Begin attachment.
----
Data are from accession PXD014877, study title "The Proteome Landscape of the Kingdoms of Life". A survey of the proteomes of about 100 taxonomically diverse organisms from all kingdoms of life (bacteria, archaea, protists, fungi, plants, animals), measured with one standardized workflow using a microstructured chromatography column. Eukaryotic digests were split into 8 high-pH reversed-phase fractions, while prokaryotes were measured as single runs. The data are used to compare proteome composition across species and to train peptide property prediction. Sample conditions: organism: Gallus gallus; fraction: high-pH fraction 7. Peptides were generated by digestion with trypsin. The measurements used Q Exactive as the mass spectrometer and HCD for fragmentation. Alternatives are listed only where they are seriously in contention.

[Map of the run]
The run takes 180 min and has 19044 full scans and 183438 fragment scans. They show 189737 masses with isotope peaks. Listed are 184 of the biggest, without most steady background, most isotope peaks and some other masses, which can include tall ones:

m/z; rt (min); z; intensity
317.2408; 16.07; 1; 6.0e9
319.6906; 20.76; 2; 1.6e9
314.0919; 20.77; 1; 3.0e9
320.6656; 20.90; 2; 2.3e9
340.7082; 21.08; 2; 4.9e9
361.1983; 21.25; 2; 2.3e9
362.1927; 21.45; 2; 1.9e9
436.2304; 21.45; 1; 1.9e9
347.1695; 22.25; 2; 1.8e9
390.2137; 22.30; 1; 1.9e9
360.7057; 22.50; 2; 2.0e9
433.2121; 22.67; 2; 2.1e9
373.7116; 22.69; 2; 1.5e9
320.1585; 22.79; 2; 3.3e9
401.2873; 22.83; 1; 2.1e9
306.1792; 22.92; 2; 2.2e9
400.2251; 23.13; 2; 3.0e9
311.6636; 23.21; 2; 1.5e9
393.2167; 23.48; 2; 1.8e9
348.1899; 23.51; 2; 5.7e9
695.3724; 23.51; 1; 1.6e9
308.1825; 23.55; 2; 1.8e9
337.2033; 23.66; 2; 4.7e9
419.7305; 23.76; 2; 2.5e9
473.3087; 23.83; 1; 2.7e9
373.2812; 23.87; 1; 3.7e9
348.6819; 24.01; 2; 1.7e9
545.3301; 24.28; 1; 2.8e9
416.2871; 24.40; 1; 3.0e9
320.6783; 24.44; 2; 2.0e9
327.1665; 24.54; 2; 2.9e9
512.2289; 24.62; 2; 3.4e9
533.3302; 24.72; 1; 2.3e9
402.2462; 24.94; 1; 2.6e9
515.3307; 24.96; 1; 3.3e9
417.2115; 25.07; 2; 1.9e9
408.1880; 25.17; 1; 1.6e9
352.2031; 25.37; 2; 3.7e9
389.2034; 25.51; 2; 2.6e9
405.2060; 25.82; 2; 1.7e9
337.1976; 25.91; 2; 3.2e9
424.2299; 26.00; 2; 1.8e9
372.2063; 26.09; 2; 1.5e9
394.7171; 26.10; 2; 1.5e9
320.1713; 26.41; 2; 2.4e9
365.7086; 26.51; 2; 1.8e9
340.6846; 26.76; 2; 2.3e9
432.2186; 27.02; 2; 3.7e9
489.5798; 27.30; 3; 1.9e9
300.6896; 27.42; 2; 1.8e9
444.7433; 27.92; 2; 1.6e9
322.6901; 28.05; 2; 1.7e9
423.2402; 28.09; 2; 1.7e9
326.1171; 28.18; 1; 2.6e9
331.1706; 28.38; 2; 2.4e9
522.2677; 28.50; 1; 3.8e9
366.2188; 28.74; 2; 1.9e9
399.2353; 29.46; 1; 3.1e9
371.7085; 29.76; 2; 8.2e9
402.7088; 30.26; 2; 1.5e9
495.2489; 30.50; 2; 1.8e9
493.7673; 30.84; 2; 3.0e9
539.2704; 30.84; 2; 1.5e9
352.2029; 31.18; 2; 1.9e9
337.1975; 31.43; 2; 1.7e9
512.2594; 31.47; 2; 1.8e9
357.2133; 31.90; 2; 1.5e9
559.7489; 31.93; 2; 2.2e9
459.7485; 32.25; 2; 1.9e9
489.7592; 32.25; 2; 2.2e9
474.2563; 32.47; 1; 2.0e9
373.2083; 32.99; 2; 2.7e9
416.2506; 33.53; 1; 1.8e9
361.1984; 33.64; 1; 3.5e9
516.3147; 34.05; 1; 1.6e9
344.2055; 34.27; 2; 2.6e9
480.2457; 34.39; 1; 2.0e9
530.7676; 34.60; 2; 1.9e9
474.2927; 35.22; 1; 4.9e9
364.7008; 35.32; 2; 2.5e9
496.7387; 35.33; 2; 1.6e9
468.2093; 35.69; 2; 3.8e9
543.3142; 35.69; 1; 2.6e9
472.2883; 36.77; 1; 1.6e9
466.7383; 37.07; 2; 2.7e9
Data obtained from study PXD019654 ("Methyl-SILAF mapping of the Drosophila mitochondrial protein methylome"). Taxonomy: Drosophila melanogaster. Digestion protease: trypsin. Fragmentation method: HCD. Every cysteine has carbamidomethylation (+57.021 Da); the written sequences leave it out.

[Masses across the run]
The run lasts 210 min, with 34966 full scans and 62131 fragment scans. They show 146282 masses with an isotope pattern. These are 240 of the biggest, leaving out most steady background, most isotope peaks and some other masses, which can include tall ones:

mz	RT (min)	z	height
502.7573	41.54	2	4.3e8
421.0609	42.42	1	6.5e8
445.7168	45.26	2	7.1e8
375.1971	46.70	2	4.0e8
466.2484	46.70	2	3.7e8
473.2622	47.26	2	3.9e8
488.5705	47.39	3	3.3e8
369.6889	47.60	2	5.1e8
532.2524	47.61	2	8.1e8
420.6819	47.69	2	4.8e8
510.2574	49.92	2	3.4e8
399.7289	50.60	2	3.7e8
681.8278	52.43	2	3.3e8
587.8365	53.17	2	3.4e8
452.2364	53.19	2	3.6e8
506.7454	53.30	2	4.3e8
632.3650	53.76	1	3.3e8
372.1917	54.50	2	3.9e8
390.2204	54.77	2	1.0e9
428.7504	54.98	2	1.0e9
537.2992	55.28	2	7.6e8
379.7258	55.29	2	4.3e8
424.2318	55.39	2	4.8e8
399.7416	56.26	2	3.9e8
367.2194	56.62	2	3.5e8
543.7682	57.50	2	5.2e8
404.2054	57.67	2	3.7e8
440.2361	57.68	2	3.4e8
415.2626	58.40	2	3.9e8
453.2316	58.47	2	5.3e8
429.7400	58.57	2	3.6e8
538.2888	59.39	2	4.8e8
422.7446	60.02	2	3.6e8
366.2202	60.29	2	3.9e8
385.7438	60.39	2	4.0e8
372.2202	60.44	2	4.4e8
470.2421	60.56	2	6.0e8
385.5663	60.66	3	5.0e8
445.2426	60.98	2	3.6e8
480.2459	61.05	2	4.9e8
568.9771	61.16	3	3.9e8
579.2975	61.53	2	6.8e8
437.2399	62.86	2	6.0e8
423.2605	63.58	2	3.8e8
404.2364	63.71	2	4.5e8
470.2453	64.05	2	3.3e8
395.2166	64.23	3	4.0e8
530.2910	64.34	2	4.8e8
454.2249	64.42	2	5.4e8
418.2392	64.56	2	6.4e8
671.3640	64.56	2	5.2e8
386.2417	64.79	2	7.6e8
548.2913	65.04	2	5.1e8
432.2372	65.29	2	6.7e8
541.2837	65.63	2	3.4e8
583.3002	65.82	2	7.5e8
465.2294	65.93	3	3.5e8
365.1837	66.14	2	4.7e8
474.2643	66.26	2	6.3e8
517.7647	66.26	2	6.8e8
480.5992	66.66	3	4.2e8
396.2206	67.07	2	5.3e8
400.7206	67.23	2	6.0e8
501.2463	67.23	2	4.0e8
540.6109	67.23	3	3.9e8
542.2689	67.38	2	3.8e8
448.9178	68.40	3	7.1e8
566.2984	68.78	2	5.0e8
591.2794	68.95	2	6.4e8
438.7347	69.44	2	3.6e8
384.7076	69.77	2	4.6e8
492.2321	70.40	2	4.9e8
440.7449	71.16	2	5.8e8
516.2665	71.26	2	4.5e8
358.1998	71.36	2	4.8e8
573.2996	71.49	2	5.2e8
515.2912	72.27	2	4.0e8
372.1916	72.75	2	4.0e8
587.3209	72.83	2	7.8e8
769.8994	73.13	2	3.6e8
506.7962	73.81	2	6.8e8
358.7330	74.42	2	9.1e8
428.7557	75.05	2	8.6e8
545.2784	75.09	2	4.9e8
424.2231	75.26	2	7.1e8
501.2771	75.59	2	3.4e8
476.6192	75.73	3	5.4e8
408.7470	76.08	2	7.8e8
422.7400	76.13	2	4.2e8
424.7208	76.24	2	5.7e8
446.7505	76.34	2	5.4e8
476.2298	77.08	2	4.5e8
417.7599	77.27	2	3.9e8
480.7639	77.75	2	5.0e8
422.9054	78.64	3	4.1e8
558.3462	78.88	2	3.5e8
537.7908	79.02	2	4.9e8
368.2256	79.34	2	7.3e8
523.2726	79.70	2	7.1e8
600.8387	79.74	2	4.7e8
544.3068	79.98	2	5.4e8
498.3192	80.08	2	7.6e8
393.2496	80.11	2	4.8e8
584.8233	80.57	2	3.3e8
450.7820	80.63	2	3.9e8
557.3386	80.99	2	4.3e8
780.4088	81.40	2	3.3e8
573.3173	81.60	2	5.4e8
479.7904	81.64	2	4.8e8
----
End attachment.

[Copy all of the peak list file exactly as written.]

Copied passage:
Data are from accession PXD014877, study title "The Proteome Landscape of the Kingdoms of Life". A survey of the proteomes of about 100 taxonomically diverse organisms from all kingdoms of life (bacteria, archaea, protists, fungi, plants, animals), measured with one standardized workflow using a microstructured chromatography column. Eukaryotic digests were split into 8 high-pH reversed-phase fractions, while prokaryotes were measured as single runs. The data are used to compare proteome composition across species and to train peptide property prediction. Sample conditions: organism: Gallus gallus; fraction: high-pH fraction 7. Peptides were generated by digestion with trypsin. The measurements used Q Exactive as the mass spectrometer and HCD for fragmentation. Alternatives are listed only where they are seriously in contention.

[Map of the run]
The run takes 180 min and has 19044 full scans and 183438 fragment scans. They show 189737 masses with isotope peaks. Listed are 184 of the biggest, without most steady background, most isotope peaks and some other masses, which can include tall ones:

m/z; rt (min); z; intensity
317.2408; 16.07; 1; 6.0e9
319.6906; 20.76; 2; 1.6e9
314.0919; 20.77; 1; 3.0e9
320.6656; 20.90; 2; 2.3e9
340.7082; 21.08; 2; 4.9e9
361.1983; 21.25; 2; 2.3e9
362.1927; 21.45; 2; 1.9e9
436.2304; 21.45; 1; 1.9e9
347.1695; 22.25; 2; 1.8e9
390.2137; 22.30; 1; 1.9e9
360.7057; 22.50; 2; 2.0e9
433.2121; 22.67; 2; 2.1e9
373.7116; 22.69; 2; 1.5e9
320.1585; 22.79; 2; 3.3e9
401.2873; 22.83; 1; 2.1e9
306.1792; 22.92; 2; 2.2e9
400.2251; 23.13; 2; 3.0e9
311.6636; 23.21; 2; 1.5e9
393.2167; 23.48; 2; 1.8e9
348.1899; 23.51; 2; 5.7e9
695.3724; 23.51; 1; 1.6e9
308.1825; 23.55; 2; 1.8e9
337.2033; 23.66; 2; 4.7e9
419.7305; 23.76; 2; 2.5e9
473.3087; 23.83; 1; 2.7e9
373.2812; 23.87; 1; 3.7e9
348.6819; 24.01; 2; 1.7e9
545.3301; 24.28; 1; 2.8e9
416.2871; 24.40; 1; 3.0e9
320.6783; 24.44; 2; 2.0e9
327.1665; 24.54; 2; 2.9e9
512.2289; 24.62; 2; 3.4e9
533.3302; 24.72; 1; 2.3e9
402.2462; 24.94; 1; 2.6e9
515.3307; 24.96; 1; 3.3e9
417.2115; 25.07; 2; 1.9e9
408.1880; 25.17; 1; 1.6e9
352.2031; 25.37; 2; 3.7e9
389.2034; 25.51; 2; 2.6e9
405.2060; 25.82; 2; 1.7e9
337.1976; 25.91; 2; 3.2e9
424.2299; 26.00; 2; 1.8e9
372.2063; 26.09; 2; 1.5e9
394.7171; 26.10; 2; 1.5e9
320.1713; 26.41; 2; 2.4e9
365.7086; 26.51; 2; 1.8e9
340.6846; 26.76; 2; 2.3e9
432.2186; 27.02; 2; 3.7e9
489.5798; 27.30; 3; 1.9e9
300.6896; 27.42; 2; 1.8e9
444.7433; 27.92; 2; 1.6e9
322.6901; 28.05; 2; 1.7e9
423.2402; 28.09; 2; 1.7e9
326.1171; 28.18; 1; 2.6e9
331.1706; 28.38; 2; 2.4e9
522.2677; 28.50; 1; 3.8e9
366.2188; 28.74; 2; 1.9e9
399.2353; 29.46; 1; 3.1e9
371.7085; 29.76; 2; 8.2e9
402.7088; 30.26; 2; 1.5e9
495.2489; 30.50; 2; 1.8e9
493.7673; 30.84; 2; 3.0e9
539.2704; 30.84; 2; 1.5e9
352.2029; 31.18; 2; 1.9e9
337.1975; 31.43; 2; 1.7e9
512.2594; 31.47; 2; 1.8e9
357.2133; 31.90; 2; 1.5e9
559.7489; 31.93; 2; 2.2e9
459.7485; 32.25; 2; 1.9e9
489.7592; 32.25; 2; 2.2e9
474.2563; 32.47; 1; 2.0e9
373.2083; 32.99; 2; 2.7e9
416.2506; 33.53; 1; 1.8e9
361.1984; 33.64; 1; 3.5e9
516.3147; 34.05; 1; 1.6e9
344.2055; 34.27; 2; 2.6e9
480.2457; 34.39; 1; 2.0e9
530.7676; 34.60; 2; 1.9e9
474.2927; 35.22; 1; 4.9e9
364.7008; 35.32; 2; 2.5e9
496.7387; 35.33; 2; 1.6e9
468.2093; 35.69; 2; 3.8e9
543.3142; 35.69; 1; 2.6e9
472.2883; 36.77; 1; 1.6e9
466.7383; 37.07; 2; 2.7e9
Data obtained from study PXD019654 ("Methyl-SILAF mapping of the Drosophila mitochondrial protein methylome"). Taxonomy: Drosophila melanogaster. Digestion protease: trypsin. Fragmentation method: HCD. Every cysteine has carbamidomethylation (+57.021 Da); the written sequences leave it out.

[Masses across the run]
The run lasts 210 min, with 34966 full scans and 62131 fragment scans. They show 146282 masses with an isotope pattern. These are 240 of the biggest, leaving out most steady background, most isotope peaks and some other masses, which can include tall ones:

mz	RT (min)	z	height
502.7573	41.54	2	4.3e8
421.0609	42.42	1	6.5e8
445.7168	45.26	2	7.1e8
375.1971	46.70	2	4.0e8
466.2484	46.70	2	3.7e8
473.2622	47.26	2	3.9e8
488.5705	47.39	3	3.3e8
369.6889	47.60	2	5.1e8
532.2524	47.61	2	8.1e8
420.6819	47.69	2	4.8e8
510.2574	49.92	2	3.4e8
399.7289	50.60	2	3.7e8
681.8278	52.43	2	3.3e8
587.8365	53.17	2	3.4e8
452.2364	53.19	2	3.6e8
506.7454	53.30	2	4.3e8
632.3650	53.76	1	3.3e8
372.1917	54.50	2	3.9e8
390.2204	54.77	2	1.0e9
428.7504	54.98	2	1.0e9
537.2992	55.28	2	7.6e8
379.7258	55.29	2	4.3e8
424.2318	55.39	2	4.8e8
399.7416	56.26	2	3.9e8
367.2194	56.62	2	3.5e8
543.7682	57.50	2	5.2e8
404.2054	57.67	2	3.7e8
440.2361	57.68	2	3.4e8
415.2626	58.40	2	3.9e8
453.2316	58.47	2	5.3e8
429.7400	58.57	2	3.6e8
538.2888	59.39	2	4.8e8
422.7446	60.02	2	3.6e8
366.2202	60.29	2	3.9e8
385.7438	60.39	2	4.0e8
372.2202	60.44	2	4.4e8
470.2421	60.56	2	6.0e8
385.5663	60.66	3	5.0e8
445.2426	60.98	2	3.6e8
480.2459	61.05	2	4.9e8
568.9771	61.16	3	3.9e8
579.2975	61.53	2	6.8e8
437.2399	62.86	2	6.0e8
423.2605	63.58	2	3.8e8
404.2364	63.71	2	4.5e8
470.2453	64.05	2	3.3e8
395.2166	64.23	3	4.0e8
530.2910	64.34	2	4.8e8
454.2249	64.42	2	5.4e8
418.2392	64.56	2	6.4e8
671.3640	64.56	2	5.2e8
386.2417	64.79	2	7.6e8
548.2913	65.04	2	5.1e8
432.2372	65.29	2	6.7e8
541.2837	65.63	2	3.4e8
583.3002	65.82	2	7.5e8
465.2294	65.93	3	3.5e8
365.1837	66.14	2	4.7e8
474.2643	66.26	2	6.3e8
517.7647	66.26	2	6.8e8
480.5992	66.66	3	4.2e8
396.2206	67.07	2	5.3e8
400.7206	67.23	2	6.0e8
501.2463	67.23	2	4.0e8
540.6109	67.23	3	3.9e8
542.2689	67.38	2	3.8e8
448.9178	68.40	3	7.1e8
566.2984	68.78	2	5.0e8
591.2794	68.95	2	6.4e8
438.7347	69.44	2	3.6e8
384.7076	69.77	2	4.6e8
492.2321	70.40	2	4.9e8
440.7449	71.16	2	5.8e8
516.2665	71.26	2	4.5e8
358.1998	71.36	2	4.8e8
573.2996	71.49	2	5.2e8
515.2912	72.27	2	4.0e8
372.1916	72.75	2	4.0e8
587.3209	72.83	2	7.8e8
769.8994	73.13	2	3.6e8
506.7962	73.81	2	6.8e8
358.7330	74.42	2	9.1e8
428.7557	75.05	2	8.6e8
545.2784	75.09	2	4.9e8
424.2231	75.26	2	7.1e8
501.2771	75.59	2	3.4e8
476.6192	75.73	3	5.4e8
408.7470	76.08	2	7.8e8
422.7400	76.13	2	4.2e8
424.7208	76.24	2	5.7e8
446.7505	76.34	2	5.4e8
476.2298	77.08	2	4.5e8
417.7599	77.27	2	3.9e8
480.7639	77.75	2	5.0e8
422.9054	78.64	3	4.1e8
558.3462	78.88	2	3.5e8
537.7908	79.02	2	4.9e8
368.2256	79.34	2	7.3e8
523.2726	79.70	2	7.1e8
600.8387	79.74	2	4.7e8
544.3068	79.98	2	5.4e8
498.3192	80.08	2	7.6e8
393.2496	80.11	2	4.8e8
584.8233	80.57	2	3.3e8
450.7820	80.63	2	3.9e8
557.3386	80.99	2	4.3e8
780.4088	81.40	2	3.3e8
573.3173	81.60	2	5.4e8
479.7904	81.64	2	4.8e8